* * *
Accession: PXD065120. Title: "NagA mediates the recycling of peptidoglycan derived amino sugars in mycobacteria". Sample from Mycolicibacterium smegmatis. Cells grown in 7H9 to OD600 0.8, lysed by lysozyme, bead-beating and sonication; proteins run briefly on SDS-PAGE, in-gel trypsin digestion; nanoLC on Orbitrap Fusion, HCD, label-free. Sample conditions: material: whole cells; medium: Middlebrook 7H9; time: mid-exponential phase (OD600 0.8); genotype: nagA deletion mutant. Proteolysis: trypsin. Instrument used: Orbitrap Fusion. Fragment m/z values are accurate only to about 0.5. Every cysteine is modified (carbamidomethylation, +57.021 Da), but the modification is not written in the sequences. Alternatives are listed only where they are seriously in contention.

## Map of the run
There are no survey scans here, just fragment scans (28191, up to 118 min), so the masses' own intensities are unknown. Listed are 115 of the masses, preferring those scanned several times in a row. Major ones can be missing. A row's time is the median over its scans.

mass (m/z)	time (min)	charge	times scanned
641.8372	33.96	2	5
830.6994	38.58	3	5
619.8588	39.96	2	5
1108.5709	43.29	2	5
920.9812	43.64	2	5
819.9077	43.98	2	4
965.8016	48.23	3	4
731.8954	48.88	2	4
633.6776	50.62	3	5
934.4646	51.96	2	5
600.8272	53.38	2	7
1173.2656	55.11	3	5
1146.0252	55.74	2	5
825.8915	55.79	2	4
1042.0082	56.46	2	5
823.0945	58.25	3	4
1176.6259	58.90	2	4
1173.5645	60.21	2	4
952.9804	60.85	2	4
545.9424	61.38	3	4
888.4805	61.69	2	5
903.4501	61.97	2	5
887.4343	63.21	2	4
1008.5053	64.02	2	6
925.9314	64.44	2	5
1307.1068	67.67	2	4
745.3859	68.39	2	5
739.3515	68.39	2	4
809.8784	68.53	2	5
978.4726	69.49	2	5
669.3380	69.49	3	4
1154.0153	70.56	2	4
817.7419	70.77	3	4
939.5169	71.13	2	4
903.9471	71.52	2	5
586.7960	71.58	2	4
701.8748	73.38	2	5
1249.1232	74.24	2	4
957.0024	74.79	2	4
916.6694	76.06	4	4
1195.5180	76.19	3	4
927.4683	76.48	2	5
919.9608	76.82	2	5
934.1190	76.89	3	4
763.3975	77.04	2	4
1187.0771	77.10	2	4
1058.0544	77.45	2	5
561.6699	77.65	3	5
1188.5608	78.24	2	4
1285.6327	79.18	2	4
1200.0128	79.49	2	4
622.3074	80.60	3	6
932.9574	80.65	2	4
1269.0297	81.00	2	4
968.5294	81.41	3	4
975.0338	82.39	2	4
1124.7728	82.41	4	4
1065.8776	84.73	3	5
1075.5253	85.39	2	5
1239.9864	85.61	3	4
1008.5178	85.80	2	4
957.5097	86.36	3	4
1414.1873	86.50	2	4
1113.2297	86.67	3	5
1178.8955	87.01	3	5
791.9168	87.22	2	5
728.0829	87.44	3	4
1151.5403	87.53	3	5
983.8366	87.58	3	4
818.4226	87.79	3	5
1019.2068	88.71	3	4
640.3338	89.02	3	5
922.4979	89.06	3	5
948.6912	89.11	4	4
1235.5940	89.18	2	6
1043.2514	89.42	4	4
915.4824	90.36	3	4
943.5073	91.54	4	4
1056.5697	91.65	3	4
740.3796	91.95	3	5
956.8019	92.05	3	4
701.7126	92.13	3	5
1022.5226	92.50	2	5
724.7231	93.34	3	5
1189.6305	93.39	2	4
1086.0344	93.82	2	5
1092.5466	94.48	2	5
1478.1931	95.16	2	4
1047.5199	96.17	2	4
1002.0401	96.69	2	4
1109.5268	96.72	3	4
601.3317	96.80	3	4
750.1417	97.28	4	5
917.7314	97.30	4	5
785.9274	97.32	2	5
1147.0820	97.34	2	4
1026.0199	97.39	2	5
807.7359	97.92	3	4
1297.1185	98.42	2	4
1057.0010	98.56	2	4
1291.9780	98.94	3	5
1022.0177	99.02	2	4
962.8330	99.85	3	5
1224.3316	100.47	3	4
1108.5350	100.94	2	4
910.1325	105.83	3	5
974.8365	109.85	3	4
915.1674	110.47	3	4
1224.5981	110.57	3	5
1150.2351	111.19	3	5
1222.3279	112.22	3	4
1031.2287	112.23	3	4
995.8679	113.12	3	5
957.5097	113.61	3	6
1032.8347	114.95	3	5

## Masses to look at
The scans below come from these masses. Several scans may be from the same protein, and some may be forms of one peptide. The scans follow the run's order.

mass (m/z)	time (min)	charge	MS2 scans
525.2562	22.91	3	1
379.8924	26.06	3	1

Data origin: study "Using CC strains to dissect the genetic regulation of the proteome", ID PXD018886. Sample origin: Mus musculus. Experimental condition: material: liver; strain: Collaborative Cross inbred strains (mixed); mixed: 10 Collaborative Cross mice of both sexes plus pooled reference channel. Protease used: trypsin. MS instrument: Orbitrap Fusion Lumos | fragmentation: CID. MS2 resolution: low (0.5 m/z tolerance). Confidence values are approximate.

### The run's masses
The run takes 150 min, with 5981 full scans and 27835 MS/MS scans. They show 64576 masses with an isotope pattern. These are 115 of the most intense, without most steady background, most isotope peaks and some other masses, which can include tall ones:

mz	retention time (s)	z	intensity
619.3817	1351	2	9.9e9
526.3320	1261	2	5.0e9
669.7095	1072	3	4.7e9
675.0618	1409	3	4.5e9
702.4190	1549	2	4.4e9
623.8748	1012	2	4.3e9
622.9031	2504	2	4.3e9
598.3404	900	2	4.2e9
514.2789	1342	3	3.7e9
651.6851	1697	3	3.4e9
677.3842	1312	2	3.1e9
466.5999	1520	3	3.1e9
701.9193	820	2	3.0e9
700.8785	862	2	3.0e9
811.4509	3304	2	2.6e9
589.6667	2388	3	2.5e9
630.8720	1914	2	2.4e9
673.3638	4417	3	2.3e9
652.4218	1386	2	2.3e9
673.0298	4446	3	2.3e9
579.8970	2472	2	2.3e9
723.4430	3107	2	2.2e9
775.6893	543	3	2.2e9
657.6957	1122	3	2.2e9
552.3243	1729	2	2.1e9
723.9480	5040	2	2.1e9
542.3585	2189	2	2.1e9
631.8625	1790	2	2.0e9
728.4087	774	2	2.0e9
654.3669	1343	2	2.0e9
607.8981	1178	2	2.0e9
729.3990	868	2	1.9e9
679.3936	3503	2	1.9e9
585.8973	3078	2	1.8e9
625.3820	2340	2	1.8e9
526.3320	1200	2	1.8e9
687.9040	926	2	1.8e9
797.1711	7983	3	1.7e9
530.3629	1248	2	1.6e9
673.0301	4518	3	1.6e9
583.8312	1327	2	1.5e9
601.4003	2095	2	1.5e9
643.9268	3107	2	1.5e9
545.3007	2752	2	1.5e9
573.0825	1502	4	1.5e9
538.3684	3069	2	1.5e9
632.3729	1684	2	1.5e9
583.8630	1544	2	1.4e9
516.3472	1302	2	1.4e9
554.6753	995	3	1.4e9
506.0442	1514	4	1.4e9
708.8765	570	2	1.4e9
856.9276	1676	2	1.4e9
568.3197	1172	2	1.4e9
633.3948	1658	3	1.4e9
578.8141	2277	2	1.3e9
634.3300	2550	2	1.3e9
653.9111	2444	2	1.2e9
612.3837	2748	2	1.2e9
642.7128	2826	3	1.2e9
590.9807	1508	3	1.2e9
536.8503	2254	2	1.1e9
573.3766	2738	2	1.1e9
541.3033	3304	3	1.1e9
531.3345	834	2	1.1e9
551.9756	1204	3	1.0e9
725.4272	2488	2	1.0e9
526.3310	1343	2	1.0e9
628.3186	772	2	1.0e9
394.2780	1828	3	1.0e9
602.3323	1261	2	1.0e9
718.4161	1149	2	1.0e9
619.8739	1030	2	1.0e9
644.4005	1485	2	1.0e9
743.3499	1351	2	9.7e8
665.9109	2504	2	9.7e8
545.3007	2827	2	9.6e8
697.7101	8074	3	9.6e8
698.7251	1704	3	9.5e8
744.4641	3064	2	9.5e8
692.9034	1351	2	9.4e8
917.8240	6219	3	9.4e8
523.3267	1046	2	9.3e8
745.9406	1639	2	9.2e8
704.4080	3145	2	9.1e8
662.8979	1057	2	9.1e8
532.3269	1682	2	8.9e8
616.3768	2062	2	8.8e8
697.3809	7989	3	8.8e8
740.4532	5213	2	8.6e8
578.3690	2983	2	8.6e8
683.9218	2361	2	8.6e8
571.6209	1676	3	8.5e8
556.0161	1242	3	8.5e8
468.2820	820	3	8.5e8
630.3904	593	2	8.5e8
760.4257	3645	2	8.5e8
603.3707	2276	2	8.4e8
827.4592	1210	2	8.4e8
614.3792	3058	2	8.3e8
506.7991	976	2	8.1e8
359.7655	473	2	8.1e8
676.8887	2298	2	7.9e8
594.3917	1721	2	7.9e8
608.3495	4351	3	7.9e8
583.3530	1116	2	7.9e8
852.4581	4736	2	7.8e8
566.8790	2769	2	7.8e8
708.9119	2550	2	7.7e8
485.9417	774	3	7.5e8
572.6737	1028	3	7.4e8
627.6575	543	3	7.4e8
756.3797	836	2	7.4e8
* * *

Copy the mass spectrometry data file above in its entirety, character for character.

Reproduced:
Accession: PXD065120. Title: "NagA mediates the recycling of peptidoglycan derived amino sugars in mycobacteria". Sample from Mycolicibacterium smegmatis. Cells grown in 7H9 to OD600 0.8, lysed by lysozyme, bead-beating and sonication; proteins run briefly on SDS-PAGE, in-gel trypsin digestion; nanoLC on Orbitrap Fusion, HCD, label-free. Sample conditions: material: whole cells; medium: Middlebrook 7H9; time: mid-exponential phase (OD600 0.8); genotype: nagA deletion mutant. Proteolysis: trypsin. Instrument used: Orbitrap Fusion. Fragment m/z values are accurate only to about 0.5. Every cysteine is modified (carbamidomethylation, +57.021 Da), but the modification is not written in the sequences. Alternatives are listed only where they are seriously in contention.

## Map of the run
There are no survey scans here, just fragment scans (28191, up to 118 min), so the masses' own intensities are unknown. Listed are 115 of the masses, preferring those scanned several times in a row. Major ones can be missing. A row's time is the median over its scans.

mass (m/z)	time (min)	charge	times scanned
641.8372	33.96	2	5
830.6994	38.58	3	5
619.8588	39.96	2	5
1108.5709	43.29	2	5
920.9812	43.64	2	5
819.9077	43.98	2	4
965.8016	48.23	3	4
731.8954	48.88	2	4
633.6776	50.62	3	5
934.4646	51.96	2	5
600.8272	53.38	2	7
1173.2656	55.11	3	5
1146.0252	55.74	2	5
825.8915	55.79	2	4
1042.0082	56.46	2	5
823.0945	58.25	3	4
1176.6259	58.90	2	4
1173.5645	60.21	2	4
952.9804	60.85	2	4
545.9424	61.38	3	4
888.4805	61.69	2	5
903.4501	61.97	2	5
887.4343	63.21	2	4
1008.5053	64.02	2	6
925.9314	64.44	2	5
1307.1068	67.67	2	4
745.3859	68.39	2	5
739.3515	68.39	2	4
809.8784	68.53	2	5
978.4726	69.49	2	5
669.3380	69.49	3	4
1154.0153	70.56	2	4
817.7419	70.77	3	4
939.5169	71.13	2	4
903.9471	71.52	2	5
586.7960	71.58	2	4
701.8748	73.38	2	5
1249.1232	74.24	2	4
957.0024	74.79	2	4
916.6694	76.06	4	4
1195.5180	76.19	3	4
927.4683	76.48	2	5
919.9608	76.82	2	5
934.1190	76.89	3	4
763.3975	77.04	2	4
1187.0771	77.10	2	4
1058.0544	77.45	2	5
561.6699	77.65	3	5
1188.5608	78.24	2	4
1285.6327	79.18	2	4
1200.0128	79.49	2	4
622.3074	80.60	3	6
932.9574	80.65	2	4
1269.0297	81.00	2	4
968.5294	81.41	3	4
975.0338	82.39	2	4
1124.7728	82.41	4	4
1065.8776	84.73	3	5
1075.5253	85.39	2	5
1239.9864	85.61	3	4
1008.5178	85.80	2	4
957.5097	86.36	3	4
1414.1873	86.50	2	4
1113.2297	86.67	3	5
1178.8955	87.01	3	5
791.9168	87.22	2	5
728.0829	87.44	3	4
1151.5403	87.53	3	5
983.8366	87.58	3	4
818.4226	87.79	3	5
1019.2068	88.71	3	4
640.3338	89.02	3	5
922.4979	89.06	3	5
948.6912	89.11	4	4
1235.5940	89.18	2	6
1043.2514	89.42	4	4
915.4824	90.36	3	4
943.5073	91.54	4	4
1056.5697	91.65	3	4
740.3796	91.95	3	5
956.8019	92.05	3	4
701.7126	92.13	3	5
1022.5226	92.50	2	5
724.7231	93.34	3	5
1189.6305	93.39	2	4
1086.0344	93.82	2	5
1092.5466	94.48	2	5
1478.1931	95.16	2	4
1047.5199	96.17	2	4
1002.0401	96.69	2	4
1109.5268	96.72	3	4
601.3317	96.80	3	4
750.1417	97.28	4	5
917.7314	97.30	4	5
785.9274	97.32	2	5
1147.0820	97.34	2	4
1026.0199	97.39	2	5
807.7359	97.92	3	4
1297.1185	98.42	2	4
1057.0010	98.56	2	4
1291.9780	98.94	3	5
1022.0177	99.02	2	4
962.8330	99.85	3	5
1224.3316	100.47	3	4
1108.5350	100.94	2	4
910.1325	105.83	3	5
974.8365	109.85	3	4
915.1674	110.47	3	4
1224.5981	110.57	3	5
1150.2351	111.19	3	5
1222.3279	112.22	3	4
1031.2287	112.23	3	4
995.8679	113.12	3	5
957.5097	113.61	3	6
1032.8347	114.95	3	5

## Masses to look at
The scans below come from these masses. Several scans may be from the same protein, and some may be forms of one peptide. The scans follow the run's order.

mass (m/z)	time (min)	charge	MS2 scans
525.2562	22.91	3	1
379.8924	26.06	3	1

Data origin: study "Using CC strains to dissect the genetic regulation of the proteome", ID PXD018886. Sample origin: Mus musculus. Experimental condition: material: liver; strain: Collaborative Cross inbred strains (mixed); mixed: 10 Collaborative Cross mice of both sexes plus pooled reference channel. Protease used: trypsin. MS instrument: Orbitrap Fusion Lumos | fragmentation: CID. MS2 resolution: low (0.5 m/z tolerance). Confidence values are approximate.

### The run's masses
The run takes 150 min, with 5981 full scans and 27835 MS/MS scans. They show 64576 masses with an isotope pattern. These are 115 of the most intense, without most steady background, most isotope peaks and some other masses, which can include tall ones:

mz	retention time (s)	z	intensity
619.3817	1351	2	9.9e9
526.3320	1261	2	5.0e9
669.7095	1072	3	4.7e9
675.0618	1409	3	4.5e9
702.4190	1549	2	4.4e9
623.8748	1012	2	4.3e9
622.9031	2504	2	4.3e9
598.3404	900	2	4.2e9
514.2789	1342	3	3.7e9
651.6851	1697	3	3.4e9
677.3842	1312	2	3.1e9
466.5999	1520	3	3.1e9
701.9193	820	2	3.0e9
700.8785	862	2	3.0e9
811.4509	3304	2	2.6e9
589.6667	2388	3	2.5e9
630.8720	1914	2	2.4e9
673.3638	4417	3	2.3e9
652.4218	1386	2	2.3e9
673.0298	4446	3	2.3e9
579.8970	2472	2	2.3e9
723.4430	3107	2	2.2e9
775.6893	543	3	2.2e9
657.6957	1122	3	2.2e9
552.3243	1729	2	2.1e9
723.9480	5040	2	2.1e9
542.3585	2189	2	2.1e9
631.8625	1790	2	2.0e9
728.4087	774	2	2.0e9
654.3669	1343	2	2.0e9
607.8981	1178	2	2.0e9
729.3990	868	2	1.9e9
679.3936	3503	2	1.9e9
585.8973	3078	2	1.8e9
625.3820	2340	2	1.8e9
526.3320	1200	2	1.8e9
687.9040	926	2	1.8e9
797.1711	7983	3	1.7e9
530.3629	1248	2	1.6e9
673.0301	4518	3	1.6e9
583.8312	1327	2	1.5e9
601.4003	2095	2	1.5e9
643.9268	3107	2	1.5e9
545.3007	2752	2	1.5e9
573.0825	1502	4	1.5e9
538.3684	3069	2	1.5e9
632.3729	1684	2	1.5e9
583.8630	1544	2	1.4e9
516.3472	1302	2	1.4e9
554.6753	995	3	1.4e9
506.0442	1514	4	1.4e9
708.8765	570	2	1.4e9
856.9276	1676	2	1.4e9
568.3197	1172	2	1.4e9
633.3948	1658	3	1.4e9
578.8141	2277	2	1.3e9
634.3300	2550	2	1.3e9
653.9111	2444	2	1.2e9
612.3837	2748	2	1.2e9
642.7128	2826	3	1.2e9
590.9807	1508	3	1.2e9
536.8503	2254	2	1.1e9
573.3766	2738	2	1.1e9
541.3033	3304	3	1.1e9
531.3345	834	2	1.1e9
551.9756	1204	3	1.0e9
725.4272	2488	2	1.0e9
526.3310	1343	2	1.0e9
628.3186	772	2	1.0e9
394.2780	1828	3	1.0e9
602.3323	1261	2	1.0e9
718.4161	1149	2	1.0e9
619.8739	1030	2	1.0e9
644.4005	1485	2	1.0e9
743.3499	1351	2	9.7e8
665.9109	2504	2	9.7e8
545.3007	2827	2	9.6e8
697.7101	8074	3	9.6e8
698.7251	1704	3	9.5e8
744.4641	3064	2	9.5e8
692.9034	1351	2	9.4e8
917.8240	6219	3	9.4e8
523.3267	1046	2	9.3e8
745.9406	1639	2	9.2e8
704.4080	3145	2	9.1e8
662.8979	1057	2	9.1e8
532.3269	1682	2	8.9e8
616.3768	2062	2	8.8e8
697.3809	7989	3	8.8e8
740.4532	5213	2	8.6e8
578.3690	2983	2	8.6e8
683.9218	2361	2	8.6e8
571.6209	1676	3	8.5e8
556.0161	1242	3	8.5e8
468.2820	820	3	8.5e8
630.3904	593	2	8.5e8
760.4257	3645	2	8.5e8
603.3707	2276	2	8.4e8
827.4592	1210	2	8.4e8
614.3792	3058	2	8.3e8
506.7991	976	2	8.1e8
359.7655	473	2	8.1e8
676.8887	2298	2	7.9e8
594.3917	1721	2	7.9e8
608.3495	4351	3	7.9e8
583.3530	1116	2	7.9e8
852.4581	4736	2	7.8e8
566.8790	2769	2	7.8e8
708.9119	2550	2	7.7e8
485.9417	774	3	7.5e8
572.6737	1028	3	7.4e8
627.6575	543	3	7.4e8
756.3797	836	2	7.4e8